SPECTER--David Kenneth. David Kenneth Specter, AIA, Architect, 82, of New York City and Sherman, CT, died on August 13, 2013 of congestive heart failure after a short illness, surrounded by his family and according to his specific instructions. He is survived by his beloved wife of 46 years, Patricia Brown, his adored sons, Prof. Matthew Goodrich Specter of New Haven (Marjan Mashhadi), and Evan Ross Specter of Berkeley (Amy) and his grandchildren, Leila Beatrix, Luka Kenneth, and Katherine Patrice. He leaves also his sister, Elinore Tilles (Bud Tilles dec), his nephews Peter Tilles (Leslie) of Princeton, NJ and Daniel Tilles (Ellen) of London, and their children, Amanda, Olivia, and Ella, and a niece, Wendy Tilles (deceased). Brooklyn-born, David attended Brooklyn Tech., Harvard College '52 (Phi Beta Kappa) and The Harvard Graduate School of Design '56. He was awarded Harvard's coveted Sheldon Traveling Fellowship in 1952-3 which formed the basis for his subsequent noted book, "Urban Spaces", a photographically illustrated exploration of spatial phenomena as they relate to urban design. He won the Arnold Brunner Scholarship from the Architectural League of New York. He served two years in the U.S. Army in Munich and worked in Europe. He founded the firm of David Kenneth Specter, AIA, Architects in 1963, presently Specter DeSouza Architects, PC. A classic modernist architect, he was most influenced by the work of Alvar Aalto and was concerned with the issues of urban context and appropriateness. He was best known for the Galleria (1974), one of the first mixed-use buildings in NY (its iconic penthouse was designed for Stewart Mott) and the first USTA National Tennis Center at Flushing Meadows (1978), but his favorite projects were private homes. His clients became close friends. He was a gentle gentleman. Adventurous, creative, curious, calm. He was an avid skier, a passionate photographer, a lover of all music (clarinetist in the Harvard Band), and a crack tennis player though he admitted that designing the National Tennis Center did not improve his game. At the time of his passing, he was a member of the Century Association and on the Board of Directors of The New York Landmarks Conservancy and the Neustadt Collection of Tiffany Glass. He served for 21 years on the Board of the 92nd Street Y. His father was Louis S. Specter, a Brooklyn cardiologist, who worked his way through Columbia playing the piano at the Lower East Side Settlement House, later the Sarnoff Building, for which David later redesigned the facade. His mother, Ina Rous Specter, was an illustrator for Claire McCardell and a prolific painter. His maternal grandfather, Bernard H. Rous, an engineer, held patents in 1915 for machinery to manufacture corrugated boxes and founded the Grand City Box Company in the 1920's, a leader in the industry. Contributions may be sent in his name to The Harvard Graduate School of Design or The New York Landmarks Conservancy. Funeral services private. A memorial will be announced in the Fall.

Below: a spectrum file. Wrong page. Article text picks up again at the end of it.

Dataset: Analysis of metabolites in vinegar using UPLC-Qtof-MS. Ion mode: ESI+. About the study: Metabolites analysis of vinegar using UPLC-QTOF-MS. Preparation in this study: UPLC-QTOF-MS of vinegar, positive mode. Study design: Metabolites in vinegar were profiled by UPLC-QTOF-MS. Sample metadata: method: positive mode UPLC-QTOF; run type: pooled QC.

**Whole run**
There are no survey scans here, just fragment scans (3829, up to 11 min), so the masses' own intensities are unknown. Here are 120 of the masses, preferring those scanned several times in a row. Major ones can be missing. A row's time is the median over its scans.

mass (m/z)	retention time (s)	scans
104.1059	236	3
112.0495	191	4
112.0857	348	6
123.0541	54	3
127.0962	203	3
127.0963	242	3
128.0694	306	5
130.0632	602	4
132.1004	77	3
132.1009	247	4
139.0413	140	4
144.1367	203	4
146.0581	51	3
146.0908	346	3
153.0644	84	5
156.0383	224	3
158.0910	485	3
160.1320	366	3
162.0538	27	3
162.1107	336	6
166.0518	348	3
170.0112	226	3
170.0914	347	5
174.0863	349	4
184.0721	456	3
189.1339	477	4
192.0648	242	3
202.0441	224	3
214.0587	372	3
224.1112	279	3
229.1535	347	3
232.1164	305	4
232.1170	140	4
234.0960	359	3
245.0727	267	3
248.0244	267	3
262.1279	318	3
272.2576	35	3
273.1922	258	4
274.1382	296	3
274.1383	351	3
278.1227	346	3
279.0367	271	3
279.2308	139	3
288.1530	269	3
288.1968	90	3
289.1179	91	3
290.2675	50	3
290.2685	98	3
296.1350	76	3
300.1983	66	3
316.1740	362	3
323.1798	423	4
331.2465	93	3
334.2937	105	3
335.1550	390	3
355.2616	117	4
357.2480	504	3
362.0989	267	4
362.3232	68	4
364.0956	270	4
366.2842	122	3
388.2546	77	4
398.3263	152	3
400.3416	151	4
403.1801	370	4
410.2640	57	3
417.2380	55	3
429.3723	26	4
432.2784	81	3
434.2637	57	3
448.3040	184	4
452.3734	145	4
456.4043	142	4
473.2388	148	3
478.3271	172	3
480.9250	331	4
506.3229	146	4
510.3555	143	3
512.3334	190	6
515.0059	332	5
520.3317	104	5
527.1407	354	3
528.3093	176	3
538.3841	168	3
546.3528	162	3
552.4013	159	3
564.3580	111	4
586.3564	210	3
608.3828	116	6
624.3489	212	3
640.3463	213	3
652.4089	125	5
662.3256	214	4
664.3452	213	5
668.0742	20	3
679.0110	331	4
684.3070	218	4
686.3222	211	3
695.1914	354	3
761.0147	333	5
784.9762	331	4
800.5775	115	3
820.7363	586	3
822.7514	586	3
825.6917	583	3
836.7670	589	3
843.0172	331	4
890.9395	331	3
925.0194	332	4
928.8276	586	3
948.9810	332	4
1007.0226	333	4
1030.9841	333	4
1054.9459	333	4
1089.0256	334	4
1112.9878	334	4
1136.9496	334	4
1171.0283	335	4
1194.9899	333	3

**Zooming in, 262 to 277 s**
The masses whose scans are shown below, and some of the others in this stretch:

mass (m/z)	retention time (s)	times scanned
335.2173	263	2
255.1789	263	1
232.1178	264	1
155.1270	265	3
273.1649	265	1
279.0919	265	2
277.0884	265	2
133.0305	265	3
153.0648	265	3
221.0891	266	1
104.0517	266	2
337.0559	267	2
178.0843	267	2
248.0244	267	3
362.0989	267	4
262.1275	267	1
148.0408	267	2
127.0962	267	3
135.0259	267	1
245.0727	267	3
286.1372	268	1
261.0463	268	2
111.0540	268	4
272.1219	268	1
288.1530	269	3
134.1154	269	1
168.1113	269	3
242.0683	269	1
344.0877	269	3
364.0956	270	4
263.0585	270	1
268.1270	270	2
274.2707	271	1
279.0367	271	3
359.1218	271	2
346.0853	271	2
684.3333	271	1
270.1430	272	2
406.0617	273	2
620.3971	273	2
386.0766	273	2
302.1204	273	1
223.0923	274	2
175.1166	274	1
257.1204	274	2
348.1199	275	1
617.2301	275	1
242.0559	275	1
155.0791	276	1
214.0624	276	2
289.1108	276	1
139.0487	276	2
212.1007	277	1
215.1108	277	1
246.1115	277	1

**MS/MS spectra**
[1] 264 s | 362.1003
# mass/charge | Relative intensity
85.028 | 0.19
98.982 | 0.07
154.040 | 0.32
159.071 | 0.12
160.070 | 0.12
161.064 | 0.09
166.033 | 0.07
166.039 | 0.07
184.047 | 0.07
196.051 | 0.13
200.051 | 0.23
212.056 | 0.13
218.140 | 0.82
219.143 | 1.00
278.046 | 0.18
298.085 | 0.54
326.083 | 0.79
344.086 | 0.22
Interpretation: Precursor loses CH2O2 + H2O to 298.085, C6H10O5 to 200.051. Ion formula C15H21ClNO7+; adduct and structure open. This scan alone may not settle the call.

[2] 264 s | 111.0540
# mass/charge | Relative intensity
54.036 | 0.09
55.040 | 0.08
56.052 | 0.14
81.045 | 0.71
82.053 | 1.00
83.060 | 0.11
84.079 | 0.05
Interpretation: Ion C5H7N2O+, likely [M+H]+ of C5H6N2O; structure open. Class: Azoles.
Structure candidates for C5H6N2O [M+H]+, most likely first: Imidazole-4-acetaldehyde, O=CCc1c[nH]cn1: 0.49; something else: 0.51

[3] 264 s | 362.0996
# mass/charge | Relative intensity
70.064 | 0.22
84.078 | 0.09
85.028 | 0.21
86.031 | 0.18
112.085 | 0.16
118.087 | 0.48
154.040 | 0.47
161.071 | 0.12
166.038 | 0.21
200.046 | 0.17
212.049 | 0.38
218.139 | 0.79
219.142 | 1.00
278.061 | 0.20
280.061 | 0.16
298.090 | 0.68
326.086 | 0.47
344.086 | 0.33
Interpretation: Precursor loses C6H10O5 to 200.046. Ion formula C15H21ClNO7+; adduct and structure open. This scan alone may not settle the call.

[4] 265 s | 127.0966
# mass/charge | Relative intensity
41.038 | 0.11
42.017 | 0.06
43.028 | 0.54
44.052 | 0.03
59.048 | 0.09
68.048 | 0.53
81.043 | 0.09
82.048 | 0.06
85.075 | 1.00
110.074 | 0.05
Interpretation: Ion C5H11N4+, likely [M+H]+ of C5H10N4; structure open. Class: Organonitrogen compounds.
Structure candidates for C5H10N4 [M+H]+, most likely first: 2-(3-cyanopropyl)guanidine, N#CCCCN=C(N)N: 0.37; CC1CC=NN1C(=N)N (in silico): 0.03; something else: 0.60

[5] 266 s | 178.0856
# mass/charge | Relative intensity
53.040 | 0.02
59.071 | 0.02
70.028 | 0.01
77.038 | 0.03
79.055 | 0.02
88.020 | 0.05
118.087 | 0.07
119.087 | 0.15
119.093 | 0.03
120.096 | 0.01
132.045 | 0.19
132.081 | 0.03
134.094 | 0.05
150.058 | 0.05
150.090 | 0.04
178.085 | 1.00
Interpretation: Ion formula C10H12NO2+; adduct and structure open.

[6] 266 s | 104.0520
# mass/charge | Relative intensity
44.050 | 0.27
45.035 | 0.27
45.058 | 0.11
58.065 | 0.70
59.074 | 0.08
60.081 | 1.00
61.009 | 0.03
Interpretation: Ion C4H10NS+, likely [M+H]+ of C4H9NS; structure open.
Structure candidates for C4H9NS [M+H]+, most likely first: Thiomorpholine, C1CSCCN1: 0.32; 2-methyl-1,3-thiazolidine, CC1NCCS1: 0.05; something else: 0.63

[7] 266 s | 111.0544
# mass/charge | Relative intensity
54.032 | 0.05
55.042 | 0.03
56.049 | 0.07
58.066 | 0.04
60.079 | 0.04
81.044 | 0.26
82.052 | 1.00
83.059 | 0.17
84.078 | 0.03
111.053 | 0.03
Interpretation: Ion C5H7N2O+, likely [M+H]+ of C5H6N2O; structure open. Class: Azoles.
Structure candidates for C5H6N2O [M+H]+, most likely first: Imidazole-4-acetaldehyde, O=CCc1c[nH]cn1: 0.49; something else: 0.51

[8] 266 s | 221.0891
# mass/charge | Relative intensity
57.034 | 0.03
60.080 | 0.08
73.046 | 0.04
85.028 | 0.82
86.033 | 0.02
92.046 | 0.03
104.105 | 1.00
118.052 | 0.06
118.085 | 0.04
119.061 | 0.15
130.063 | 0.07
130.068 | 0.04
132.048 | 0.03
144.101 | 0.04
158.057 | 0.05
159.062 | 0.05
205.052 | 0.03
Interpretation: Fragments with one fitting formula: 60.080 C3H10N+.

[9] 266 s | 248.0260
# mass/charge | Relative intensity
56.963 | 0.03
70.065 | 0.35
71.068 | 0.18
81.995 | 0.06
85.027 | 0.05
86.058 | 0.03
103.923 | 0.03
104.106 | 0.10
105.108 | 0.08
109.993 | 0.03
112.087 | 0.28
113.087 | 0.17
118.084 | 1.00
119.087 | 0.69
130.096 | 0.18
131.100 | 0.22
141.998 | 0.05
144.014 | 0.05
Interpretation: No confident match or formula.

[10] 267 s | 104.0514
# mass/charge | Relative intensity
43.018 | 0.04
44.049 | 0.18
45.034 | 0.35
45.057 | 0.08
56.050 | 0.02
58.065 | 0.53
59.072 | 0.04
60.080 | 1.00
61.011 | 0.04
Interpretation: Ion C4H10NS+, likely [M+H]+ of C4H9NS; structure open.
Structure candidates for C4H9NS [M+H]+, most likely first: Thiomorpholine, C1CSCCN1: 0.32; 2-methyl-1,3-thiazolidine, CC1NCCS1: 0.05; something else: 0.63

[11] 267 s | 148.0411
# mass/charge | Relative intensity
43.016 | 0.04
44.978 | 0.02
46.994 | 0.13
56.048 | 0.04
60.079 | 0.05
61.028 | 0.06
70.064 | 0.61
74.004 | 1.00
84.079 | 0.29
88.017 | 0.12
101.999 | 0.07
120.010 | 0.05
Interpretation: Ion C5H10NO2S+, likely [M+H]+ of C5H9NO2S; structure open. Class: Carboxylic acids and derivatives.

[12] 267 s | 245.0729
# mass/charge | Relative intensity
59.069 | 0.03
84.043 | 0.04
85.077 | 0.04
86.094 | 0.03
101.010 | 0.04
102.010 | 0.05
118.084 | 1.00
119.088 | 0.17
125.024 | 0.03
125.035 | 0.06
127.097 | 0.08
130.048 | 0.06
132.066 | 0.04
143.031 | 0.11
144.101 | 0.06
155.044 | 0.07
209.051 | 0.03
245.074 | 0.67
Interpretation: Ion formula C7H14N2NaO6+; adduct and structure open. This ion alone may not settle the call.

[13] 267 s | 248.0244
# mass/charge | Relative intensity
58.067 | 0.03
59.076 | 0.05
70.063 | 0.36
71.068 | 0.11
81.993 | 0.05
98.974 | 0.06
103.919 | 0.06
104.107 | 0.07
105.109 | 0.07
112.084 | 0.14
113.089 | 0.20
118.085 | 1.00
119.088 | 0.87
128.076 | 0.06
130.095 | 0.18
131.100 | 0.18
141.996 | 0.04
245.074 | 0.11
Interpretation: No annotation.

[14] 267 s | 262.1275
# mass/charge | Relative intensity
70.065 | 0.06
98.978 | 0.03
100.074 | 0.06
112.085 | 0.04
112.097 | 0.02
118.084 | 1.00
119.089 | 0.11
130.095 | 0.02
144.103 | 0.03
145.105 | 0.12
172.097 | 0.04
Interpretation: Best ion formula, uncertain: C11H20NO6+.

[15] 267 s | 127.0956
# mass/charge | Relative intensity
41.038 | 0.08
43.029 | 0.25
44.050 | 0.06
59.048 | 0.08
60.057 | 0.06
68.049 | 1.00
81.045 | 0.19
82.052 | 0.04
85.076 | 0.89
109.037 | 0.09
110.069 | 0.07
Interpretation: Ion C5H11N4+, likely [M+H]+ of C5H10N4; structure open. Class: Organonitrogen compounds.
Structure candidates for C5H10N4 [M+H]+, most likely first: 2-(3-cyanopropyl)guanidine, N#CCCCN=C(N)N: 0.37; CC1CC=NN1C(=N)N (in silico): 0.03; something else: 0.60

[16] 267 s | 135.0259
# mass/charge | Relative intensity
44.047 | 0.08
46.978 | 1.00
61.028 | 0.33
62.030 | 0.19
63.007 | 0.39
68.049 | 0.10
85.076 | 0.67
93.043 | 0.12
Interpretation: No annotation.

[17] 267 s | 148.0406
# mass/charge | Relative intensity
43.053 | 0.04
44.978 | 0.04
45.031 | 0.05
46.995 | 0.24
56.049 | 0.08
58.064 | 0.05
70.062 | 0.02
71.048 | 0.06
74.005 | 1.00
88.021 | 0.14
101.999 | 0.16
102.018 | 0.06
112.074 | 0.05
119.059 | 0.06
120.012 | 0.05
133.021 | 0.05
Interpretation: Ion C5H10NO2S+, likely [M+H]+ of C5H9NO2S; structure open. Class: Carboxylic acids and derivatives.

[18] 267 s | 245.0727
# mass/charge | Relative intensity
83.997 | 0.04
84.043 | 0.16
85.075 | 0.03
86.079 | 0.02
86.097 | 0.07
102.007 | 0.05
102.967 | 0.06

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Published in The New York Times on Aug. 15, 2013